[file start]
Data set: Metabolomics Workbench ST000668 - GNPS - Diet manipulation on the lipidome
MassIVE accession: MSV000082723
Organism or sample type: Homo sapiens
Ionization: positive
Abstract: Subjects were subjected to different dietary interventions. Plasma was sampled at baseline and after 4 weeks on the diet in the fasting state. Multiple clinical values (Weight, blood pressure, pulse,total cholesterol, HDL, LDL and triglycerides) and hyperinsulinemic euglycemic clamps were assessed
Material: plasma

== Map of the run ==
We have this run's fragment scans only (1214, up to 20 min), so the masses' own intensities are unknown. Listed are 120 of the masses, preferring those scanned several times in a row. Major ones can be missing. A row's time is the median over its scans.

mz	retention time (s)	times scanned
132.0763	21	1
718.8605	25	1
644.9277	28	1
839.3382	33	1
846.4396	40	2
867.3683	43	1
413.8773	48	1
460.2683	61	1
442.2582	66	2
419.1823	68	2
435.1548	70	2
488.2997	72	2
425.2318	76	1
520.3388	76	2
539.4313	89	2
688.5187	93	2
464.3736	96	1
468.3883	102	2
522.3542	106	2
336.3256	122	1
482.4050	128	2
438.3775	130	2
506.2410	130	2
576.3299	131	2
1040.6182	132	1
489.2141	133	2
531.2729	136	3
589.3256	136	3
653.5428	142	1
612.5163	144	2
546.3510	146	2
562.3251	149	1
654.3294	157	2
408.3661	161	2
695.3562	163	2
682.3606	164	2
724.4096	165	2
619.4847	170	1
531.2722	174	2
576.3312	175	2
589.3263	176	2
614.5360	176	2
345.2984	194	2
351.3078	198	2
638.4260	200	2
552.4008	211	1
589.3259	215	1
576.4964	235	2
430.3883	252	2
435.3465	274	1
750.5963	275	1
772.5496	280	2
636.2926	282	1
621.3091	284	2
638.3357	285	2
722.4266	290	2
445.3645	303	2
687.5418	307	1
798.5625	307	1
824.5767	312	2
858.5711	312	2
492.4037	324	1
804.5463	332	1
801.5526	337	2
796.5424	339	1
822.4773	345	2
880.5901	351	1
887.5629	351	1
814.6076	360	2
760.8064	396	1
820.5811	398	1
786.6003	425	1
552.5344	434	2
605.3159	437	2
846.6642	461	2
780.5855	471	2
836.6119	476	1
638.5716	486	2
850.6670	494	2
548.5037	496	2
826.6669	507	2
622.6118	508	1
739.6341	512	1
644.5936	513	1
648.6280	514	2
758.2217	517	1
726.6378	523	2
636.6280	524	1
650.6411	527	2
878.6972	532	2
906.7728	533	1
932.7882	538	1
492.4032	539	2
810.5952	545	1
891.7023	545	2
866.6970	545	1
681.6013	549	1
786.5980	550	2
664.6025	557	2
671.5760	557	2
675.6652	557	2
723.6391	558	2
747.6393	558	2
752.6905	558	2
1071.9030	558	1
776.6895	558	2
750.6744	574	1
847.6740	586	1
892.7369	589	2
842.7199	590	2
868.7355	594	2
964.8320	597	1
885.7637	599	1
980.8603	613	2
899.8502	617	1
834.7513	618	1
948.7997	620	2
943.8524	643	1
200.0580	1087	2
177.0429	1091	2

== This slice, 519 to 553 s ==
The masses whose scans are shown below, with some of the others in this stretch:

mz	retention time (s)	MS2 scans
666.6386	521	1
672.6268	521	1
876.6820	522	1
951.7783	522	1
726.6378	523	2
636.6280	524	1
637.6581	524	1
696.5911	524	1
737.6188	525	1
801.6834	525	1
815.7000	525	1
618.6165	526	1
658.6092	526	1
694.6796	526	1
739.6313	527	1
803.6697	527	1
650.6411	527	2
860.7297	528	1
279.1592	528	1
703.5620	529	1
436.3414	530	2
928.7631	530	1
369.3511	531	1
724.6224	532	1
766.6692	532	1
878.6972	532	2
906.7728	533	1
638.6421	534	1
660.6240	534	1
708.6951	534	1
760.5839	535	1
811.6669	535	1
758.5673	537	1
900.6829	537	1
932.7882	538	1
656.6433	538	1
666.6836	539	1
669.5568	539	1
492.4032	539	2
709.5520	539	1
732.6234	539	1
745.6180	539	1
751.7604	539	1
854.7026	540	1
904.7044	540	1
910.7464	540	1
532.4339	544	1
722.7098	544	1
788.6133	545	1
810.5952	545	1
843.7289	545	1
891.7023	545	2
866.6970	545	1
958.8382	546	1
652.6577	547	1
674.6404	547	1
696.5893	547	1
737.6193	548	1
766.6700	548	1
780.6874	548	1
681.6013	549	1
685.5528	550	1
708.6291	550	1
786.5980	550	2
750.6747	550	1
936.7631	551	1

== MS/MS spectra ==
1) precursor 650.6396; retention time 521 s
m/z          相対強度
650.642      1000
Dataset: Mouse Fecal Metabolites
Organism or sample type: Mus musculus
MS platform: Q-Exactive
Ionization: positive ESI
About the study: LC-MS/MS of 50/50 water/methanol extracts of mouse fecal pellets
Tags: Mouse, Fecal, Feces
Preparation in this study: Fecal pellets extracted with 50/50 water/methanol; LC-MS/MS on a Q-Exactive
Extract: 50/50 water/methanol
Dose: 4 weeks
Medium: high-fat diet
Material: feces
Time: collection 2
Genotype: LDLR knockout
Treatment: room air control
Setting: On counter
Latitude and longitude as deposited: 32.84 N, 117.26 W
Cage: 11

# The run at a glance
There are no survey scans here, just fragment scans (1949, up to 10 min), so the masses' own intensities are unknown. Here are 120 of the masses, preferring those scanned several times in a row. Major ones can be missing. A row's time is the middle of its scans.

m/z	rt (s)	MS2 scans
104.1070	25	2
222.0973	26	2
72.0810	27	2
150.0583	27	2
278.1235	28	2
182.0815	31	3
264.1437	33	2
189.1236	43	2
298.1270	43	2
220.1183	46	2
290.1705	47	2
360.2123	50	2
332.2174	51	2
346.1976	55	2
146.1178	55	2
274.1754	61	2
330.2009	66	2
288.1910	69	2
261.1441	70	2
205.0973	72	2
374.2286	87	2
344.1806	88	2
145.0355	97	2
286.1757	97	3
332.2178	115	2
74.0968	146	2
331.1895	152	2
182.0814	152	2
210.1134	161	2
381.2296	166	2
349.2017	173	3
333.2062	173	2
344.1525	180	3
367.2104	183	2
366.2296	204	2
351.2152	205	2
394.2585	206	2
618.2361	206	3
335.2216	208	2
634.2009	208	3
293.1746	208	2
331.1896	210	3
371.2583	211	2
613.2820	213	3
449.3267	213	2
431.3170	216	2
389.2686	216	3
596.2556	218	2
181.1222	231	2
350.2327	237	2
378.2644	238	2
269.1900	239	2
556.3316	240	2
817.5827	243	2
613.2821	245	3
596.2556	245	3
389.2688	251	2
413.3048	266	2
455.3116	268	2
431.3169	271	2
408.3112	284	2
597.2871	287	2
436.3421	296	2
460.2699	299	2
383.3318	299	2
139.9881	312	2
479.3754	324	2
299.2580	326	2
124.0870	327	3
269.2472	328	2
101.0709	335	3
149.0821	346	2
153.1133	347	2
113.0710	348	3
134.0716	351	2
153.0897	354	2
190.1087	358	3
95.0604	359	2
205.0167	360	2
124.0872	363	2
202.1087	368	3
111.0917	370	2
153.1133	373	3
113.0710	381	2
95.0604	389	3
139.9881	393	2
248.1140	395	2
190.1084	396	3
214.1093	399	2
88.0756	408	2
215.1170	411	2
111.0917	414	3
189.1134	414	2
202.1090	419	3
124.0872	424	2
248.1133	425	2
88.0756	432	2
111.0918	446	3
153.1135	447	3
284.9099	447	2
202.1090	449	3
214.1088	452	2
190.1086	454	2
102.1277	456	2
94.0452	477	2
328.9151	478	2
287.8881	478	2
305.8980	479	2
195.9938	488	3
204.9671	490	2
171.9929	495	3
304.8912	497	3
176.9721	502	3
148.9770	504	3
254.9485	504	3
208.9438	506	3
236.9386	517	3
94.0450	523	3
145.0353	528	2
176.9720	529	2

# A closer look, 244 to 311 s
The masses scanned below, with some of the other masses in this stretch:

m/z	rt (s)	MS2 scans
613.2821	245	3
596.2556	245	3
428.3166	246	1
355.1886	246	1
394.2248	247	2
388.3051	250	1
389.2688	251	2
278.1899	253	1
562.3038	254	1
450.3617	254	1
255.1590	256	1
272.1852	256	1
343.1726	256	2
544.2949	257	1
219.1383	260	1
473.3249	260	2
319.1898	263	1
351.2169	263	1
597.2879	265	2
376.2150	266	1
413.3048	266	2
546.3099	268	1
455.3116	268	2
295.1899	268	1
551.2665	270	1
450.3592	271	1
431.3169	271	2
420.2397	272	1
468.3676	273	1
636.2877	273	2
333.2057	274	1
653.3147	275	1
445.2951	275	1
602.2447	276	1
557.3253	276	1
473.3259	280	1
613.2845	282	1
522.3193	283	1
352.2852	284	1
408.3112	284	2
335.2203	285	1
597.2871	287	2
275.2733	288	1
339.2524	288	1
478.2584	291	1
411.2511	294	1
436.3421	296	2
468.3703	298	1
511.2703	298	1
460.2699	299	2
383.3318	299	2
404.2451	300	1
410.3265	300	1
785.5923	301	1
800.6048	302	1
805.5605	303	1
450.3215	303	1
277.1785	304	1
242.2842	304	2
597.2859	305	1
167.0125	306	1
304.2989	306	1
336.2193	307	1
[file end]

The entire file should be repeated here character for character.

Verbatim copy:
Data set: Metabolomics Workbench ST000668 - GNPS - Diet manipulation on the lipidome
MassIVE accession: MSV000082723
Organism or sample type: Homo sapiens
Ionization: positive
Abstract: Subjects were subjected to different dietary interventions. Plasma was sampled at baseline and after 4 weeks on the diet in the fasting state. Multiple clinical values (Weight, blood pressure, pulse,total cholesterol, HDL, LDL and triglycerides) and hyperinsulinemic euglycemic clamps were assessed
Material: plasma

== Map of the run ==
We have this run's fragment scans only (1214, up to 20 min), so the masses' own intensities are unknown. Listed are 120 of the masses, preferring those scanned several times in a row. Major ones can be missing. A row's time is the median over its scans.

mz	retention time (s)	times scanned
132.0763	21	1
718.8605	25	1
644.9277	28	1
839.3382	33	1
846.4396	40	2
867.3683	43	1
413.8773	48	1
460.2683	61	1
442.2582	66	2
419.1823	68	2
435.1548	70	2
488.2997	72	2
425.2318	76	1
520.3388	76	2
539.4313	89	2
688.5187	93	2
464.3736	96	1
468.3883	102	2
522.3542	106	2
336.3256	122	1
482.4050	128	2
438.3775	130	2
506.2410	130	2
576.3299	131	2
1040.6182	132	1
489.2141	133	2
531.2729	136	3
589.3256	136	3
653.5428	142	1
612.5163	144	2
546.3510	146	2
562.3251	149	1
654.3294	157	2
408.3661	161	2
695.3562	163	2
682.3606	164	2
724.4096	165	2
619.4847	170	1
531.2722	174	2
576.3312	175	2
589.3263	176	2
614.5360	176	2
345.2984	194	2
351.3078	198	2
638.4260	200	2
552.4008	211	1
589.3259	215	1
576.4964	235	2
430.3883	252	2
435.3465	274	1
750.5963	275	1
772.5496	280	2
636.2926	282	1
621.3091	284	2
638.3357	285	2
722.4266	290	2
445.3645	303	2
687.5418	307	1
798.5625	307	1
824.5767	312	2
858.5711	312	2
492.4037	324	1
804.5463	332	1
801.5526	337	2
796.5424	339	1
822.4773	345	2
880.5901	351	1
887.5629	351	1
814.6076	360	2
760.8064	396	1
820.5811	398	1
786.6003	425	1
552.5344	434	2
605.3159	437	2
846.6642	461	2
780.5855	471	2
836.6119	476	1
638.5716	486	2
850.6670	494	2
548.5037	496	2
826.6669	507	2
622.6118	508	1
739.6341	512	1
644.5936	513	1
648.6280	514	2
758.2217	517	1
726.6378	523	2
636.6280	524	1
650.6411	527	2
878.6972	532	2
906.7728	533	1
932.7882	538	1
492.4032	539	2
810.5952	545	1
891.7023	545	2
866.6970	545	1
681.6013	549	1
786.5980	550	2
664.6025	557	2
671.5760	557	2
675.6652	557	2
723.6391	558	2
747.6393	558	2
752.6905	558	2
1071.9030	558	1
776.6895	558	2
750.6744	574	1
847.6740	586	1
892.7369	589	2
842.7199	590	2
868.7355	594	2
964.8320	597	1
885.7637	599	1
980.8603	613	2
899.8502	617	1
834.7513	618	1
948.7997	620	2
943.8524	643	1
200.0580	1087	2
177.0429	1091	2

== This slice, 519 to 553 s ==
The masses whose scans are shown below, with some of the others in this stretch:

mz	retention time (s)	MS2 scans
666.6386	521	1
672.6268	521	1
876.6820	522	1
951.7783	522	1
726.6378	523	2
636.6280	524	1
637.6581	524	1
696.5911	524	1
737.6188	525	1
801.6834	525	1
815.7000	525	1
618.6165	526	1
658.6092	526	1
694.6796	526	1
739.6313	527	1
803.6697	527	1
650.6411	527	2
860.7297	528	1
279.1592	528	1
703.5620	529	1
436.3414	530	2
928.7631	530	1
369.3511	531	1
724.6224	532	1
766.6692	532	1
878.6972	532	2
906.7728	533	1
638.6421	534	1
660.6240	534	1
708.6951	534	1
760.5839	535	1
811.6669	535	1
758.5673	537	1
900.6829	537	1
932.7882	538	1
656.6433	538	1
666.6836	539	1
669.5568	539	1
492.4032	539	2
709.5520	539	1
732.6234	539	1
745.6180	539	1
751.7604	539	1
854.7026	540	1
904.7044	540	1
910.7464	540	1
532.4339	544	1
722.7098	544	1
788.6133	545	1
810.5952	545	1
843.7289	545	1
891.7023	545	2
866.6970	545	1
958.8382	546	1
652.6577	547	1
674.6404	547	1
696.5893	547	1
737.6193	548	1
766.6700	548	1
780.6874	548	1
681.6013	549	1
685.5528	550	1
708.6291	550	1
786.5980	550	2
750.6747	550	1
936.7631	551	1

== MS/MS spectra ==
1) precursor 650.6396; retention time 521 s
m/z          相対強度
650.642      1000
Dataset: Mouse Fecal Metabolites
Organism or sample type: Mus musculus
MS platform: Q-Exactive
Ionization: positive ESI
About the study: LC-MS/MS of 50/50 water/methanol extracts of mouse fecal pellets
Tags: Mouse, Fecal, Feces
Preparation in this study: Fecal pellets extracted with 50/50 water/methanol; LC-MS/MS on a Q-Exactive
Extract: 50/50 water/methanol
Dose: 4 weeks
Medium: high-fat diet
Material: feces
Time: collection 2
Genotype: LDLR knockout
Treatment: room air control
Setting: On counter
Latitude and longitude as deposited: 32.84 N, 117.26 W
Cage: 11

# The run at a glance
There are no survey scans here, just fragment scans (1949, up to 10 min), so the masses' own intensities are unknown. Here are 120 of the masses, preferring those scanned several times in a row. Major ones can be missing. A row's time is the middle of its scans.

m/z	rt (s)	MS2 scans
104.1070	25	2
222.0973	26	2
72.0810	27	2
150.0583	27	2
278.1235	28	2
182.0815	31	3
264.1437	33	2
189.1236	43	2
298.1270	43	2
220.1183	46	2
290.1705	47	2
360.2123	50	2
332.2174	51	2
346.1976	55	2
146.1178	55	2
274.1754	61	2
330.2009	66	2
288.1910	69	2
261.1441	70	2
205.0973	72	2
374.2286	87	2
344.1806	88	2
145.0355	97	2
286.1757	97	3
332.2178	115	2
74.0968	146	2
331.1895	152	2
182.0814	152	2
210.1134	161	2
381.2296	166	2
349.2017	173	3
333.2062	173	2
344.1525	180	3
367.2104	183	2
366.2296	204	2
351.2152	205	2
394.2585	206	2
618.2361	206	3
335.2216	208	2
634.2009	208	3
293.1746	208	2
331.1896	210	3
371.2583	211	2
613.2820	213	3
449.3267	213	2
431.3170	216	2
389.2686	216	3
596.2556	218	2
181.1222	231	2
350.2327	237	2
378.2644	238	2
269.1900	239	2
556.3316	240	2
817.5827	243	2
613.2821	245	3
596.2556	245	3
389.2688	251	2
413.3048	266	2
455.3116	268	2
431.3169	271	2
408.3112	284	2
597.2871	287	2
436.3421	296	2
460.2699	299	2
383.3318	299	2
139.9881	312	2
479.3754	324	2
299.2580	326	2
124.0870	327	3
269.2472	328	2
101.0709	335	3
149.0821	346	2
153.1133	347	2
113.0710	348	3
134.0716	351	2
153.0897	354	2
190.1087	358	3
95.0604	359	2
205.0167	360	2
124.0872	363	2
202.1087	368	3
111.0917	370	2
153.1133	373	3
113.0710	381	2
95.0604	389	3
139.9881	393	2
248.1140	395	2
190.1084	396	3
214.1093	399	2
88.0756	408	2
215.1170	411	2
111.0917	414	3
189.1134	414	2
202.1090	419	3
124.0872	424	2
248.1133	425	2
88.0756	432	2
111.0918	446	3
153.1135	447	3
284.9099	447	2
202.1090	449	3
214.1088	452	2
190.1086	454	2
102.1277	456	2
94.0452	477	2
328.9151	478	2
287.8881	478	2
305.8980	479	2
195.9938	488	3
204.9671	490	2
171.9929	495	3
304.8912	497	3
176.9721	502	3
148.9770	504	3
254.9485	504	3
208.9438	506	3
236.9386	517	3
94.0450	523	3
145.0353	528	2
176.9720	529	2

# A closer look, 244 to 311 s
The masses scanned below, with some of the other masses in this stretch:

m/z	rt (s)	MS2 scans
613.2821	245	3
596.2556	245	3
428.3166	246	1
355.1886	246	1
394.2248	247	2
388.3051	250	1
389.2688	251	2
278.1899	253	1
562.3038	254	1
450.3617	254	1
255.1590	256	1
272.1852	256	1
343.1726	256	2
544.2949	257	1
219.1383	260	1
473.3249	260	2
319.1898	263	1
351.2169	263	1
597.2879	265	2
376.2150	266	1
413.3048	266	2
546.3099	268	1
455.3116	268	2
295.1899	268	1
551.2665	270	1
450.3592	271	1
431.3169	271	2
420.2397	272	1
468.3676	273	1
636.2877	273	2
333.2057	274	1
653.3147	275	1
445.2951	275	1
602.2447	276	1
557.3253	276	1
473.3259	280	1
613.2845	282	1
522.3193	283	1
352.2852	284	1
408.3112	284	2
335.2203	285	1
597.2871	287	2
275.2733	288	1
339.2524	288	1
478.2584	291	1
411.2511	294	1
436.3421	296	2
468.3703	298	1
511.2703	298	1
460.2699	299	2
383.3318	299	2
404.2451	300	1
410.3265	300	1
785.5923	301	1
800.6048	302	1
805.5605	303	1
450.3215	303	1
277.1785	304	1
242.2842	304	2
597.2859	305	1
167.0125	306	1
304.2989	306	1
336.2193	307	1